What are Heading Tags? 

When sighted users navigate through a webpage or document, they typically skip and skim over titles and headings to get a better understanding of what they are reading and what they might want to read. For these sighted folks, headings are typically identified by text that is larger, bolder, or in a different font. 

If you are a user navigating a webpage with a screen reader, however, you won't be able to skip and skim by looking at the style of font. In this case, having a webpage or document that has the correct "heading tags" is very important for finding your way through content. 

Headings tags are embedded in the HTML text of a webpage or document. Headings tags can be stylized however a designer wants, to accommodate the experience of sited users while still being accessible to users with screen readers or other assistive technology. 

Headings are ranked, from most important (Heading 1) to least important (Heading 6). Most primary titles are considered a Heading 1, while subheadings will get lower rankings. 


  • The fewer headings rankings you have, the less confusing your webpage or document tends to be to navigate. 
  • Your headings must be in a logical order. For example, a Heading 2 can't be ahead of a Heading 1. 


Why do I need to include heading tags? 

If you structure your content with the right headings, you are helping plenty of people navigate through your information faster, easier, and more effectively. 

  • Keyboard users can tab through your documents and webpages quicker
  • People using screen readers have an easier time jumping to the content they are interested in
  • Search engines are better able to index your webpages 

Additionally, including heading tags makes your content compliant to the WCAG 2.1 AA standards.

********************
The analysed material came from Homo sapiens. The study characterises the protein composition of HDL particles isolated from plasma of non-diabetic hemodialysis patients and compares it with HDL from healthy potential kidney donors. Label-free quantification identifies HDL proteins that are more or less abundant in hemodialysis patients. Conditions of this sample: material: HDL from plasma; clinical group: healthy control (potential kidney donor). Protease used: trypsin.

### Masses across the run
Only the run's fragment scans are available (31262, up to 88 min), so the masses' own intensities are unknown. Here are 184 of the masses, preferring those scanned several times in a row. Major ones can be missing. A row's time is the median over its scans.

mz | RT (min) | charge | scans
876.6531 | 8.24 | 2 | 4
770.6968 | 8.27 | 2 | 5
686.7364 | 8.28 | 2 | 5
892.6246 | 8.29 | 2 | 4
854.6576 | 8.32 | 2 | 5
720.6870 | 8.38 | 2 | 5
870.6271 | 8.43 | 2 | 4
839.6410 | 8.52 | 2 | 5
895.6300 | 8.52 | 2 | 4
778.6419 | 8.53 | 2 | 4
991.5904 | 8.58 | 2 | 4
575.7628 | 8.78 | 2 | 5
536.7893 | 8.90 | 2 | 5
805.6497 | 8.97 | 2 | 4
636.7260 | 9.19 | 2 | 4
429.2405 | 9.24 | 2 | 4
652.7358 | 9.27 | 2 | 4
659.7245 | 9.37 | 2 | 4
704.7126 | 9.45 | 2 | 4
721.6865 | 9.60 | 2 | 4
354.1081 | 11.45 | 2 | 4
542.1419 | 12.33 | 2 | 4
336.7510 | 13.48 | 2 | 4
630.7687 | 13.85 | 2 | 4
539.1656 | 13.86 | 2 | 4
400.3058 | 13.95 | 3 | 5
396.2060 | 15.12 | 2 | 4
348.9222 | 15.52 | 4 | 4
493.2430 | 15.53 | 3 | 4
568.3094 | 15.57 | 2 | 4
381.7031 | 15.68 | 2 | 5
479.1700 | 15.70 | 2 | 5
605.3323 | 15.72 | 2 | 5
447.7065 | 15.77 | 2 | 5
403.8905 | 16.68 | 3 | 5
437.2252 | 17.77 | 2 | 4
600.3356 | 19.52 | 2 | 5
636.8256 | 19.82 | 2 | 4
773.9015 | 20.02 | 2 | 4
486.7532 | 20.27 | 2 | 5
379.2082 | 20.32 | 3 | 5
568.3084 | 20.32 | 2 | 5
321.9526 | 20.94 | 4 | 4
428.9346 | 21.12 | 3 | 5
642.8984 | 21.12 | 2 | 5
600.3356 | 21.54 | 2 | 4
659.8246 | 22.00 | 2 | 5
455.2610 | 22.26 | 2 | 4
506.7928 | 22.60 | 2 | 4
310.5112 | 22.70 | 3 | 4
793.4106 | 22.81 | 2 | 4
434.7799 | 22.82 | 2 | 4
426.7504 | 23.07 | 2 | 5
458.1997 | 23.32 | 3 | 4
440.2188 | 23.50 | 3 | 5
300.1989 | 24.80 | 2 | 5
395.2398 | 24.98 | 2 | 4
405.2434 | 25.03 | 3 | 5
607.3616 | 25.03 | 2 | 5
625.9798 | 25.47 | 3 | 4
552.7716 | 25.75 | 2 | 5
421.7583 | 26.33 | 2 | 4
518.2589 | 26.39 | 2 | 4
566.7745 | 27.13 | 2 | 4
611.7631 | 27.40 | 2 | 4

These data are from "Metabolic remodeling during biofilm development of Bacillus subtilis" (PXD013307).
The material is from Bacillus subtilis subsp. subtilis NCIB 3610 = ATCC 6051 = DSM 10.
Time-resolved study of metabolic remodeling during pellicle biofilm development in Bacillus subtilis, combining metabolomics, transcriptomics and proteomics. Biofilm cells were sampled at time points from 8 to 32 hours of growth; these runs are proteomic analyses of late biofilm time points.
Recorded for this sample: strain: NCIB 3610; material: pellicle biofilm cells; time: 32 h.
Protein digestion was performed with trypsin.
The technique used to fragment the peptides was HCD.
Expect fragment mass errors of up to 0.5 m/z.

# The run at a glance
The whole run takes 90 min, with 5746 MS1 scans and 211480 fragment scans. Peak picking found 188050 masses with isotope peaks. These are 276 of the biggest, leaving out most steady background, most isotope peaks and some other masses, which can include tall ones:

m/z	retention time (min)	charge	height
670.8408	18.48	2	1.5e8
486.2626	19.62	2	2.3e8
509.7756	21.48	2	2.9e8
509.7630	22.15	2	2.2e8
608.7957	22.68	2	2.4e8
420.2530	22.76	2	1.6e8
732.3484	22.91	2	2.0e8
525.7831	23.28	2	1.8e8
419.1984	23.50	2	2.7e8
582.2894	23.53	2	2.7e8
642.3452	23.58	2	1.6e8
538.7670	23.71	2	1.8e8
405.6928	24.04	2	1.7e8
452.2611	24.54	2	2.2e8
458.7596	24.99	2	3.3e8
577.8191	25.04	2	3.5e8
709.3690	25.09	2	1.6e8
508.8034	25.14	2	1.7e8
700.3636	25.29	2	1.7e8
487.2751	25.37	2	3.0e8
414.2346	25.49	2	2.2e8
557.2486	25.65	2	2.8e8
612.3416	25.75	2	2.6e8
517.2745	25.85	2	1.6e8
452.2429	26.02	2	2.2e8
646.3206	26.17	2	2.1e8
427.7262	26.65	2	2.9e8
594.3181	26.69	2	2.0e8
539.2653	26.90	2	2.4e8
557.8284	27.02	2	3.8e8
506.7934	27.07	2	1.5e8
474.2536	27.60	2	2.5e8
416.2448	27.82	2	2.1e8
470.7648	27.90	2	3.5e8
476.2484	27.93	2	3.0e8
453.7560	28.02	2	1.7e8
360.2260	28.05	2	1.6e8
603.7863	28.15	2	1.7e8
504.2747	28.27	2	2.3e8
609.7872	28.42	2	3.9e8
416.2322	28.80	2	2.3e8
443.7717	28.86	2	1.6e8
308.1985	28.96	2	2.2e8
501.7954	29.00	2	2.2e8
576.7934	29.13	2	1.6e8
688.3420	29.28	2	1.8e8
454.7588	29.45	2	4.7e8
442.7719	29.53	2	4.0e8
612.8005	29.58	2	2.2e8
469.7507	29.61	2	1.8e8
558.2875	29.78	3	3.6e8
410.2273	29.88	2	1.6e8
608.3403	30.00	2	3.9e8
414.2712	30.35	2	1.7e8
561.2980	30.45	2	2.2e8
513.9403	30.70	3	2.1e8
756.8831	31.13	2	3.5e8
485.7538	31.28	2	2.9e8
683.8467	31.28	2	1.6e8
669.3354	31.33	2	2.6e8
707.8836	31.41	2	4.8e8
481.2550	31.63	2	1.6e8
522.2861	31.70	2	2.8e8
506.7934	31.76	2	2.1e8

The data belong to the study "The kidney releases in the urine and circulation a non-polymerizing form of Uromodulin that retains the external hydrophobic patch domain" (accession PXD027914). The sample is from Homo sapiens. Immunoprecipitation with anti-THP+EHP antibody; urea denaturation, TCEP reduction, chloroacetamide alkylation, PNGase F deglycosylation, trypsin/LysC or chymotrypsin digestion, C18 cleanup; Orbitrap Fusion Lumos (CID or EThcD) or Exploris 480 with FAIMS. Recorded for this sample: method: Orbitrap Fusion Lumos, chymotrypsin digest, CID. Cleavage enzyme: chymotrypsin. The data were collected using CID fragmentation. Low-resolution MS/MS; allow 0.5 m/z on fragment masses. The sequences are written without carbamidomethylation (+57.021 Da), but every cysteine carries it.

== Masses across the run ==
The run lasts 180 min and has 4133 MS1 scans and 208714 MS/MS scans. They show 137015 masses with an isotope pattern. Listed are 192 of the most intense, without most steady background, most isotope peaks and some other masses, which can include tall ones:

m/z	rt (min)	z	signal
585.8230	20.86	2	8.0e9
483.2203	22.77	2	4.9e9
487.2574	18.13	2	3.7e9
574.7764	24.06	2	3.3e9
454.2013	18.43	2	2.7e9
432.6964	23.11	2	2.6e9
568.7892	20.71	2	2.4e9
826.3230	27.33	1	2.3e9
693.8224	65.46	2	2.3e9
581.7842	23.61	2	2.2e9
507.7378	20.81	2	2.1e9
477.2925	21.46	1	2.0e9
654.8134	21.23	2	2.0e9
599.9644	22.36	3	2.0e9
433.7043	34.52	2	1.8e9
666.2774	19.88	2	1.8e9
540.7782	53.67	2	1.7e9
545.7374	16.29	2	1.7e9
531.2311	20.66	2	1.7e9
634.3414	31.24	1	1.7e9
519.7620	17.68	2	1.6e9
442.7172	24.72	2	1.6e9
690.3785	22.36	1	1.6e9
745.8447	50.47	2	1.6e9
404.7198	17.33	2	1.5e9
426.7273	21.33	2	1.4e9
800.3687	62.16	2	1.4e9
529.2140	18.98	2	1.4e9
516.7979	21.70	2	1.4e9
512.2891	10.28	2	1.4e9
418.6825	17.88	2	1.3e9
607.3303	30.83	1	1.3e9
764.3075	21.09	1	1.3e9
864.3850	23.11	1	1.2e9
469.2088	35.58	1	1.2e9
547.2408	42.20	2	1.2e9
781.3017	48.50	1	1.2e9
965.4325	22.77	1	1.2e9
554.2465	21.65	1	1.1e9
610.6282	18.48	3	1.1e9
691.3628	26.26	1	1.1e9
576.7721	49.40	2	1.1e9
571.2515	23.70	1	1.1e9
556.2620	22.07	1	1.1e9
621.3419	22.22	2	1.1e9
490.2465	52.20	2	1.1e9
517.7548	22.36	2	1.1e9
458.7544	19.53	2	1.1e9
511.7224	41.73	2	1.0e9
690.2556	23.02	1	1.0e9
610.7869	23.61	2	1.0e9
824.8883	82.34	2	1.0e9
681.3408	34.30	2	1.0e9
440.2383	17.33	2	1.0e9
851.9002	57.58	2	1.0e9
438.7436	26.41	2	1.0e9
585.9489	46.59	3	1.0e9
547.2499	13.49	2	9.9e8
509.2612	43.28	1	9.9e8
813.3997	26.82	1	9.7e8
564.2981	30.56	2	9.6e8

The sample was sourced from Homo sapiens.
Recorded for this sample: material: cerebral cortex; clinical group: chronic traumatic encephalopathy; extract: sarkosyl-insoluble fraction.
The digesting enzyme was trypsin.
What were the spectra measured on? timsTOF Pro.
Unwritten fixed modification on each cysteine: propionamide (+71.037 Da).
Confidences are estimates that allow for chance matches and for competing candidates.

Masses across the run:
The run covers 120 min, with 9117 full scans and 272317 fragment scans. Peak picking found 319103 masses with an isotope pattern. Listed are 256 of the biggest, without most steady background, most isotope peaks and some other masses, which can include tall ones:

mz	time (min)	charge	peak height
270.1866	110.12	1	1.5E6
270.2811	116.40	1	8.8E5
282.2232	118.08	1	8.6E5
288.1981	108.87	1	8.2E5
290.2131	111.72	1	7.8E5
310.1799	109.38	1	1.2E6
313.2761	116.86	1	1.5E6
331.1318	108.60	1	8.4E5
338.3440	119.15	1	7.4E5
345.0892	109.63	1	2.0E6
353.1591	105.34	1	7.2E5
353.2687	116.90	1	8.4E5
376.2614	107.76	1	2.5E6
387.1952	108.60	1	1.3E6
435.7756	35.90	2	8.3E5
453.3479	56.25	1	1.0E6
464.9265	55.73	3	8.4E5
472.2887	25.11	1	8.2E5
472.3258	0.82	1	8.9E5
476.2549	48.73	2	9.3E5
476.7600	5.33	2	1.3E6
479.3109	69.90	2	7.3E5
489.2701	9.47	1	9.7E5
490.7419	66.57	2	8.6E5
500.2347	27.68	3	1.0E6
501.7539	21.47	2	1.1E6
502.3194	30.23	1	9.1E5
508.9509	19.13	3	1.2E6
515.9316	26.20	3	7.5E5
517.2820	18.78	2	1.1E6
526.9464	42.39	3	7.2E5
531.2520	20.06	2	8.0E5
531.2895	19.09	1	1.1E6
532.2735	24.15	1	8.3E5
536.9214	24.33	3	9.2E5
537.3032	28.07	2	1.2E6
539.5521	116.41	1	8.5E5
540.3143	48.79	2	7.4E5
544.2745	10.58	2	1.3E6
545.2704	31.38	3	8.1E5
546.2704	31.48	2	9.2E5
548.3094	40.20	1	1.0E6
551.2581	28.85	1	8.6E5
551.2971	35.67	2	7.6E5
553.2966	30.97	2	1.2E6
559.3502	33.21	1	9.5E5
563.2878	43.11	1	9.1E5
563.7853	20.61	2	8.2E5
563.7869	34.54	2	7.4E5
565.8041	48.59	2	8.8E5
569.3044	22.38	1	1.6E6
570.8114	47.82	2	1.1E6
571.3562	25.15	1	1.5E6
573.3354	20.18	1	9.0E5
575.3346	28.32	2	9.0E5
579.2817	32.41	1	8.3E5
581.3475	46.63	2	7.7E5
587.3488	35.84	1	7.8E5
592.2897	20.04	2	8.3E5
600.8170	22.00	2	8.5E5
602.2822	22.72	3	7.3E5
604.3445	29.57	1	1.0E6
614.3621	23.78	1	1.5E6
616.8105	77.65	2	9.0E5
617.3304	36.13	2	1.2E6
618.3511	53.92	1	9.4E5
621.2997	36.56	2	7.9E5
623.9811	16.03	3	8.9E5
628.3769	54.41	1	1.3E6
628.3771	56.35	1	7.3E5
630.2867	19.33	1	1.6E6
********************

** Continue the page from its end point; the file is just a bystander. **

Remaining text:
Can I see an example of a heading tag? 

This is a screenshot of a copy of the 2021, 4th Quarter Arkansas Timber Price Report. The 'title' is marked as a 'heading 1', while the subheadings are both marked as 'heading 2'. Both subheadings are equal in the hierarchy of the document. 

A screenshot of The Arkansas Timber Price Report with heading 1, 2, and 3 labeled.


How do I include heading tags? 

Thankfully, most of the software we use at Extension have features that help to easily include heading markups. 


Microsoft (Word, Excel, PowerPoint)

To access the Heading tags in Microsoft products, you will have to navigate to the "Style" menu in your "Home" toolbar. 

Screenshot of the heading lable tools in Microsoft Word.


More Heading Styles can be found by navigating through the drop down menu provided. 

Screenshot of the heading tool in Microsoft Word. A red arrow points toward the Word dropdown menu.


Omni CMS (OU Campus)

To include headings in your webpages, navigate to the Heading toolbar while editing a page. 

A red arrow points toward the heading dropdown menu in the OU editing menu.


Additional Resources

Why headings and landmarks are so important -- A11ycast #18

Add a Heading - Microsoft

Headings - Web Accessibility Tutorials - W3


Still Need Help? 

Let us know! We are happy to help you make your content, documents, and webpages more accessible. 

Madison Ellis, Accessibility Specialist


Amy Cole, Digital Media Program Manager



Head back to the document accessibility page